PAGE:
The new bottle is taller, slimmer, more cylindrical and has “proud shoulders”, which harks back to classic bottle design according to Caz Hildebrand, creative partner at Here Design.
Last year Bacardi unveiled a new brand positioning led by Here Design, which looked to Bacardi’s beginnings in 1862 to tell a brand story which includes variously earthquakes, famine, prohibition, revolution and exile.
Here Design visited Bacardi sites in Puerto Rico and Miami, and looked through the company archives.
Hildebrand says: “We were blown away, firstly by how Bacardi is still made by ageing it in wooden casks and secondly how their incredible story had been lost.”
As well as redrawing the company’s bat mark and creating a new wordmark inspired by the brand’s history Hildebrand says, “We thought, ‘Why don’t we tell the story on pack?’”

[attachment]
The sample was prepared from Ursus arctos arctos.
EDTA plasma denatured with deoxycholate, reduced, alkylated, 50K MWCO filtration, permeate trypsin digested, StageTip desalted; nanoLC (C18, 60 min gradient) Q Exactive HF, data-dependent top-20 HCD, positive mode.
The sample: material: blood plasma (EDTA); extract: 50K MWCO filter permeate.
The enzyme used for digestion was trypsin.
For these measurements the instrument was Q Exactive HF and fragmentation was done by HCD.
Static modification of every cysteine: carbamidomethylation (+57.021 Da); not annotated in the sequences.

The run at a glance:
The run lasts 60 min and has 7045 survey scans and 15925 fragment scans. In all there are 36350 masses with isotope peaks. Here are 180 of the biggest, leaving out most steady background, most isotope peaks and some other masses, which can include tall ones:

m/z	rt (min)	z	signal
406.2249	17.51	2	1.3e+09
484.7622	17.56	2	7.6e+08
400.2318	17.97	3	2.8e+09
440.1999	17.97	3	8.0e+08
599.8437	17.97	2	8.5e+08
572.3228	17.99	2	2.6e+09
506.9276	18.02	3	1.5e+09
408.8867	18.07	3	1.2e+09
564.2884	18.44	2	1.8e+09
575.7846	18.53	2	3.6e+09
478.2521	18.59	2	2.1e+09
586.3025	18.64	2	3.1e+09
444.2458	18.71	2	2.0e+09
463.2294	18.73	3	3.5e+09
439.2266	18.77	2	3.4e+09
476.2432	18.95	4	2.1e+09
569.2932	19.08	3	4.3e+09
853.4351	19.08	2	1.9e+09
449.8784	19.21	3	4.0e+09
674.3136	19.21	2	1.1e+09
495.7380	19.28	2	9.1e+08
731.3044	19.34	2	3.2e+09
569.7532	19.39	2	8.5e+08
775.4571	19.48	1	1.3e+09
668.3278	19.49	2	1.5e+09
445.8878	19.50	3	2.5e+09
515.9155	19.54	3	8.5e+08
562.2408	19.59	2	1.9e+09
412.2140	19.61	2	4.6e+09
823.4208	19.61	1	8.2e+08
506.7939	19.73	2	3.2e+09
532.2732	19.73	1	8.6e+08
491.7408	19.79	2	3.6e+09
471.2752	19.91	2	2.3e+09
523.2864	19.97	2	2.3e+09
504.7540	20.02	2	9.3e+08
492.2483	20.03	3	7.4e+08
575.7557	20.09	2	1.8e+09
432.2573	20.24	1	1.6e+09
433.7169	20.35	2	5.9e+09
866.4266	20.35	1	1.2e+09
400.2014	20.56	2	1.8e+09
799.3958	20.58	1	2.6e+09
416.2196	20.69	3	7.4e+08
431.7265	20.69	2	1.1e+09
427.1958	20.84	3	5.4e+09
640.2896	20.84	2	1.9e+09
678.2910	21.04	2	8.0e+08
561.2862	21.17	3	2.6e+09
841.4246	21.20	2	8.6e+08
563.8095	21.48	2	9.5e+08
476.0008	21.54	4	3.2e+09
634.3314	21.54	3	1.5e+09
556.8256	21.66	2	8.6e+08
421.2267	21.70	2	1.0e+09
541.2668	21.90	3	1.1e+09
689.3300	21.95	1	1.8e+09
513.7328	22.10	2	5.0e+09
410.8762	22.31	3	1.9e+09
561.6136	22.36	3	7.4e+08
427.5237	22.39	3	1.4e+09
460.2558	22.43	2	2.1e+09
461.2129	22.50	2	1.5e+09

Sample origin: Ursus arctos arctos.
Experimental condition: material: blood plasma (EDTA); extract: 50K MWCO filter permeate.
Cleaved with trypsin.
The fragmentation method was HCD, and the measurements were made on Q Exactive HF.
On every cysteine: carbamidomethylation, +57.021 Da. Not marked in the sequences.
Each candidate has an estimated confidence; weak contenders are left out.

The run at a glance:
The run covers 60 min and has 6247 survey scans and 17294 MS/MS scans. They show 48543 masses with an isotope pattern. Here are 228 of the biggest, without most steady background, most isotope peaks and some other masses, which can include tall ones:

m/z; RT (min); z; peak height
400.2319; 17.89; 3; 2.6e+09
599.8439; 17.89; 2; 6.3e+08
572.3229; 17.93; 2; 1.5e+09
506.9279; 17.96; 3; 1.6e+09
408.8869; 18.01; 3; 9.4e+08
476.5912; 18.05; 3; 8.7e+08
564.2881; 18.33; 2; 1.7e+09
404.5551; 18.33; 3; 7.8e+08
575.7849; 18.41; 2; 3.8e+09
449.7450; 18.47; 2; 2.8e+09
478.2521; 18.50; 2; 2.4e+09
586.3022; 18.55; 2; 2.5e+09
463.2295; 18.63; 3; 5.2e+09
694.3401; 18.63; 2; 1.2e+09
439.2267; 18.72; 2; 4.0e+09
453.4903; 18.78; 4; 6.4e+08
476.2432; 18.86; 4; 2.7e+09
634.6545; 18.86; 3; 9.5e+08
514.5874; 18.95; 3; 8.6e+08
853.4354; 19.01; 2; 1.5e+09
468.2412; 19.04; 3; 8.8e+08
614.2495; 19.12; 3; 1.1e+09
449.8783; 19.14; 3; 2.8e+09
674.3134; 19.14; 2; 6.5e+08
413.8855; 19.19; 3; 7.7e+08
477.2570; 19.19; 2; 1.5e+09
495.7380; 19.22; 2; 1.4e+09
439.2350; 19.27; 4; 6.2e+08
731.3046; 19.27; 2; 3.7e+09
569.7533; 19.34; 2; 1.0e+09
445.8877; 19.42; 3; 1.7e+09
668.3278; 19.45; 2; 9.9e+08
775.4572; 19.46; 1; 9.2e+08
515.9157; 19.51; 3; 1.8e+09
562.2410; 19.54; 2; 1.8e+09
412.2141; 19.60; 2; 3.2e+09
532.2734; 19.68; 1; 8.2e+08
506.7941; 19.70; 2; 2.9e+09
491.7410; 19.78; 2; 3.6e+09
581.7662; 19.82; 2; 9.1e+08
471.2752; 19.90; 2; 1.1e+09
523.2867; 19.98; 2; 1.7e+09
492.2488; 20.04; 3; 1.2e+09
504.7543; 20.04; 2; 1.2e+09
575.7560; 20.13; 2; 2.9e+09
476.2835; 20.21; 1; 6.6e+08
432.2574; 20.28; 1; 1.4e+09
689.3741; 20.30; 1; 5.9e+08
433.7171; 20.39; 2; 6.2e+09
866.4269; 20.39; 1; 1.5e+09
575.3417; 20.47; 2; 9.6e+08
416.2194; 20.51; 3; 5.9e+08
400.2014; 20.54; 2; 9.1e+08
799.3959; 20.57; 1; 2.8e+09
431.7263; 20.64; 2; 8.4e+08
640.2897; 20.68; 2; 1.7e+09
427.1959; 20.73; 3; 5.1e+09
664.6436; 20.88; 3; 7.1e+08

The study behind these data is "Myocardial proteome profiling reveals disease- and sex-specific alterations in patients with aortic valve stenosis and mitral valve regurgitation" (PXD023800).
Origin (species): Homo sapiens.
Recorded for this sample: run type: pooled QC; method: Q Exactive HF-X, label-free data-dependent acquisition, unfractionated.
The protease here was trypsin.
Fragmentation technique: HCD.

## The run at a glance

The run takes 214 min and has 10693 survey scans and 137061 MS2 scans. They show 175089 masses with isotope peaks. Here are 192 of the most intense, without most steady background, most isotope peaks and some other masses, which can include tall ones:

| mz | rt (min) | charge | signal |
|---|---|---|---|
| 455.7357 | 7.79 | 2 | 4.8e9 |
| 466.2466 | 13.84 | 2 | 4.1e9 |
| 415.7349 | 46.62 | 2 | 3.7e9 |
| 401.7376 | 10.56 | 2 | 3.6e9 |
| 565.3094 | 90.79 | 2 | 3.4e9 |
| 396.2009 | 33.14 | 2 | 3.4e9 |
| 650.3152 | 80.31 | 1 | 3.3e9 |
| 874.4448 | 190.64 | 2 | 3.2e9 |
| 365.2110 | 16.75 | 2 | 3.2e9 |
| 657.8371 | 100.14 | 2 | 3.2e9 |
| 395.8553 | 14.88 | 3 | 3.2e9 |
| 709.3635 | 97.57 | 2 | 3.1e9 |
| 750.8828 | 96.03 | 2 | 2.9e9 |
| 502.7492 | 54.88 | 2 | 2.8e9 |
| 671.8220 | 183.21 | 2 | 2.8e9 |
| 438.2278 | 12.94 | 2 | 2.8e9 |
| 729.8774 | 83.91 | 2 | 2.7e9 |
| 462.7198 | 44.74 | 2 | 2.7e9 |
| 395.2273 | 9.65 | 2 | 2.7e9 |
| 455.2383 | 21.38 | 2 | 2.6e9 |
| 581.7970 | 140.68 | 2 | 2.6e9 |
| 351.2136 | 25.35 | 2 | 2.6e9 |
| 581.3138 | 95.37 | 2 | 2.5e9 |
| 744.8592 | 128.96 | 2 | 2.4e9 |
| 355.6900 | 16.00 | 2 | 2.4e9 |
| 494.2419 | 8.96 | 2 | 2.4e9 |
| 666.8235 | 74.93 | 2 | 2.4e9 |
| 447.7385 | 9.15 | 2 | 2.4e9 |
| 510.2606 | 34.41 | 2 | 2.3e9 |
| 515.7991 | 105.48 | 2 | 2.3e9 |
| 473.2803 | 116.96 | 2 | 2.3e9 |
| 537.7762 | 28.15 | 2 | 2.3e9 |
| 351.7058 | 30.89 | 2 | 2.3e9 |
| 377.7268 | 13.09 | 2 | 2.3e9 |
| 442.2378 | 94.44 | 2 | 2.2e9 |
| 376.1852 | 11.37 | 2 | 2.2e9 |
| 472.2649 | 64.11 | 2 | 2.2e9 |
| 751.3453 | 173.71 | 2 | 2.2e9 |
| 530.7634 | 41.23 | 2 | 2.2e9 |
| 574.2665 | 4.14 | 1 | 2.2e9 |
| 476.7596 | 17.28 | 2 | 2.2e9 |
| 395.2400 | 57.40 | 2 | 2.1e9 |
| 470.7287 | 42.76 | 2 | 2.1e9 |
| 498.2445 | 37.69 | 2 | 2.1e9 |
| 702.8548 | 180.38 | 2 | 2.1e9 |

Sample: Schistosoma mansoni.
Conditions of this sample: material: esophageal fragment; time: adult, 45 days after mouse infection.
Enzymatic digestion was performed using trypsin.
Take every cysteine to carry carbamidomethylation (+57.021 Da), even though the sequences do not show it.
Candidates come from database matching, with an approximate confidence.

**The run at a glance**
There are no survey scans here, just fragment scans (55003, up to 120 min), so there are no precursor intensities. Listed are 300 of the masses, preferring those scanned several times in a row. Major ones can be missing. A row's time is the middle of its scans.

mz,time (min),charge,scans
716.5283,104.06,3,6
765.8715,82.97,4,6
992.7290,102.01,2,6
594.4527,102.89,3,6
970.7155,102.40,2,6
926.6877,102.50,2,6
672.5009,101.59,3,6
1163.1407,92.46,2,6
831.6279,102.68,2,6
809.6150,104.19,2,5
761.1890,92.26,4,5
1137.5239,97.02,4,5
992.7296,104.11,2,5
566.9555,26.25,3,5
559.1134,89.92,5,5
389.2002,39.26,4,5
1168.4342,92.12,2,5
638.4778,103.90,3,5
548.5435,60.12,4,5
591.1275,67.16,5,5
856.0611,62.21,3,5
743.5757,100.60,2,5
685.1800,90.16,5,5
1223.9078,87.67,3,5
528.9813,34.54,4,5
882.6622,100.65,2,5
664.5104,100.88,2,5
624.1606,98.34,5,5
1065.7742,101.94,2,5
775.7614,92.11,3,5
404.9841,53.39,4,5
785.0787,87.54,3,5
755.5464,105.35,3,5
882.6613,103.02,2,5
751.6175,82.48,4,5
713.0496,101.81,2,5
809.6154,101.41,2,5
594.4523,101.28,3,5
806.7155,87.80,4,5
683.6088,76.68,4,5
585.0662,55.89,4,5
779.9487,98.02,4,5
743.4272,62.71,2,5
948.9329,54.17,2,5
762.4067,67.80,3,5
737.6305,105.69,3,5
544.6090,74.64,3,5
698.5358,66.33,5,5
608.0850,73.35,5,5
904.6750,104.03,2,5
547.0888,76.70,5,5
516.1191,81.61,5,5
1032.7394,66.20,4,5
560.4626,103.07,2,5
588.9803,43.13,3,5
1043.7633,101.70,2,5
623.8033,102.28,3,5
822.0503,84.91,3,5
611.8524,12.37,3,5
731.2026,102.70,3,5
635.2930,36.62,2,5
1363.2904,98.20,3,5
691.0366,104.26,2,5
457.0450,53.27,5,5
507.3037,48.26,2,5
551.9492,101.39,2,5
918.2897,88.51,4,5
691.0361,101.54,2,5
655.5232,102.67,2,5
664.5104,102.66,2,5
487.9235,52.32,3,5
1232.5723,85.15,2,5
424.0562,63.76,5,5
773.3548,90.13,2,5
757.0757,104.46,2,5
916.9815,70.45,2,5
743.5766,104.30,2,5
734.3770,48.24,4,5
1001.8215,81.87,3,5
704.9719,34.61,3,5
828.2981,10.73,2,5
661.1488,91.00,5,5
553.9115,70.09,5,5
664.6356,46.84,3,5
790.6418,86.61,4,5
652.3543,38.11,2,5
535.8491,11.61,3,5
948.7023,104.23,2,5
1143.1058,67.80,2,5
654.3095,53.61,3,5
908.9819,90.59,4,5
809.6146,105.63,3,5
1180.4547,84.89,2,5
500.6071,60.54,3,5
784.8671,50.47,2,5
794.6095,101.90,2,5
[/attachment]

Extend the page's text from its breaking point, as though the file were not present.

While the brand’s entire 152-year history was delved into, Hildebrand says particular focus was given to the late nineteenth century and early twentieth century.
“We looked at original fonts and then matched them as closely as possible; we’ve even referenced printers’ ornaments and rules. There’s a real design sensibility at the company that even stretches to commissioning great architecture like the Bacardi Building [in Havana].”
The paper on the labels of the new bottles is made from cane fibre, and so is made from sugar cane – a by-product of Bacardi according to Hildebrand.
Medals which have been won by Bacardi have been redrawn and placed on-pack. The medal which is placed front centre of the bottles is a Spanish Royal Warrant.
On the side of the bottles is an image of Emilio Bacardi the family revolutionary and one time manager of the company. It is taken from a wood engraving recreated by Here Design.
Meanwhile the bottle design features embossed details including the new bat, and the founding date of the company, 1862.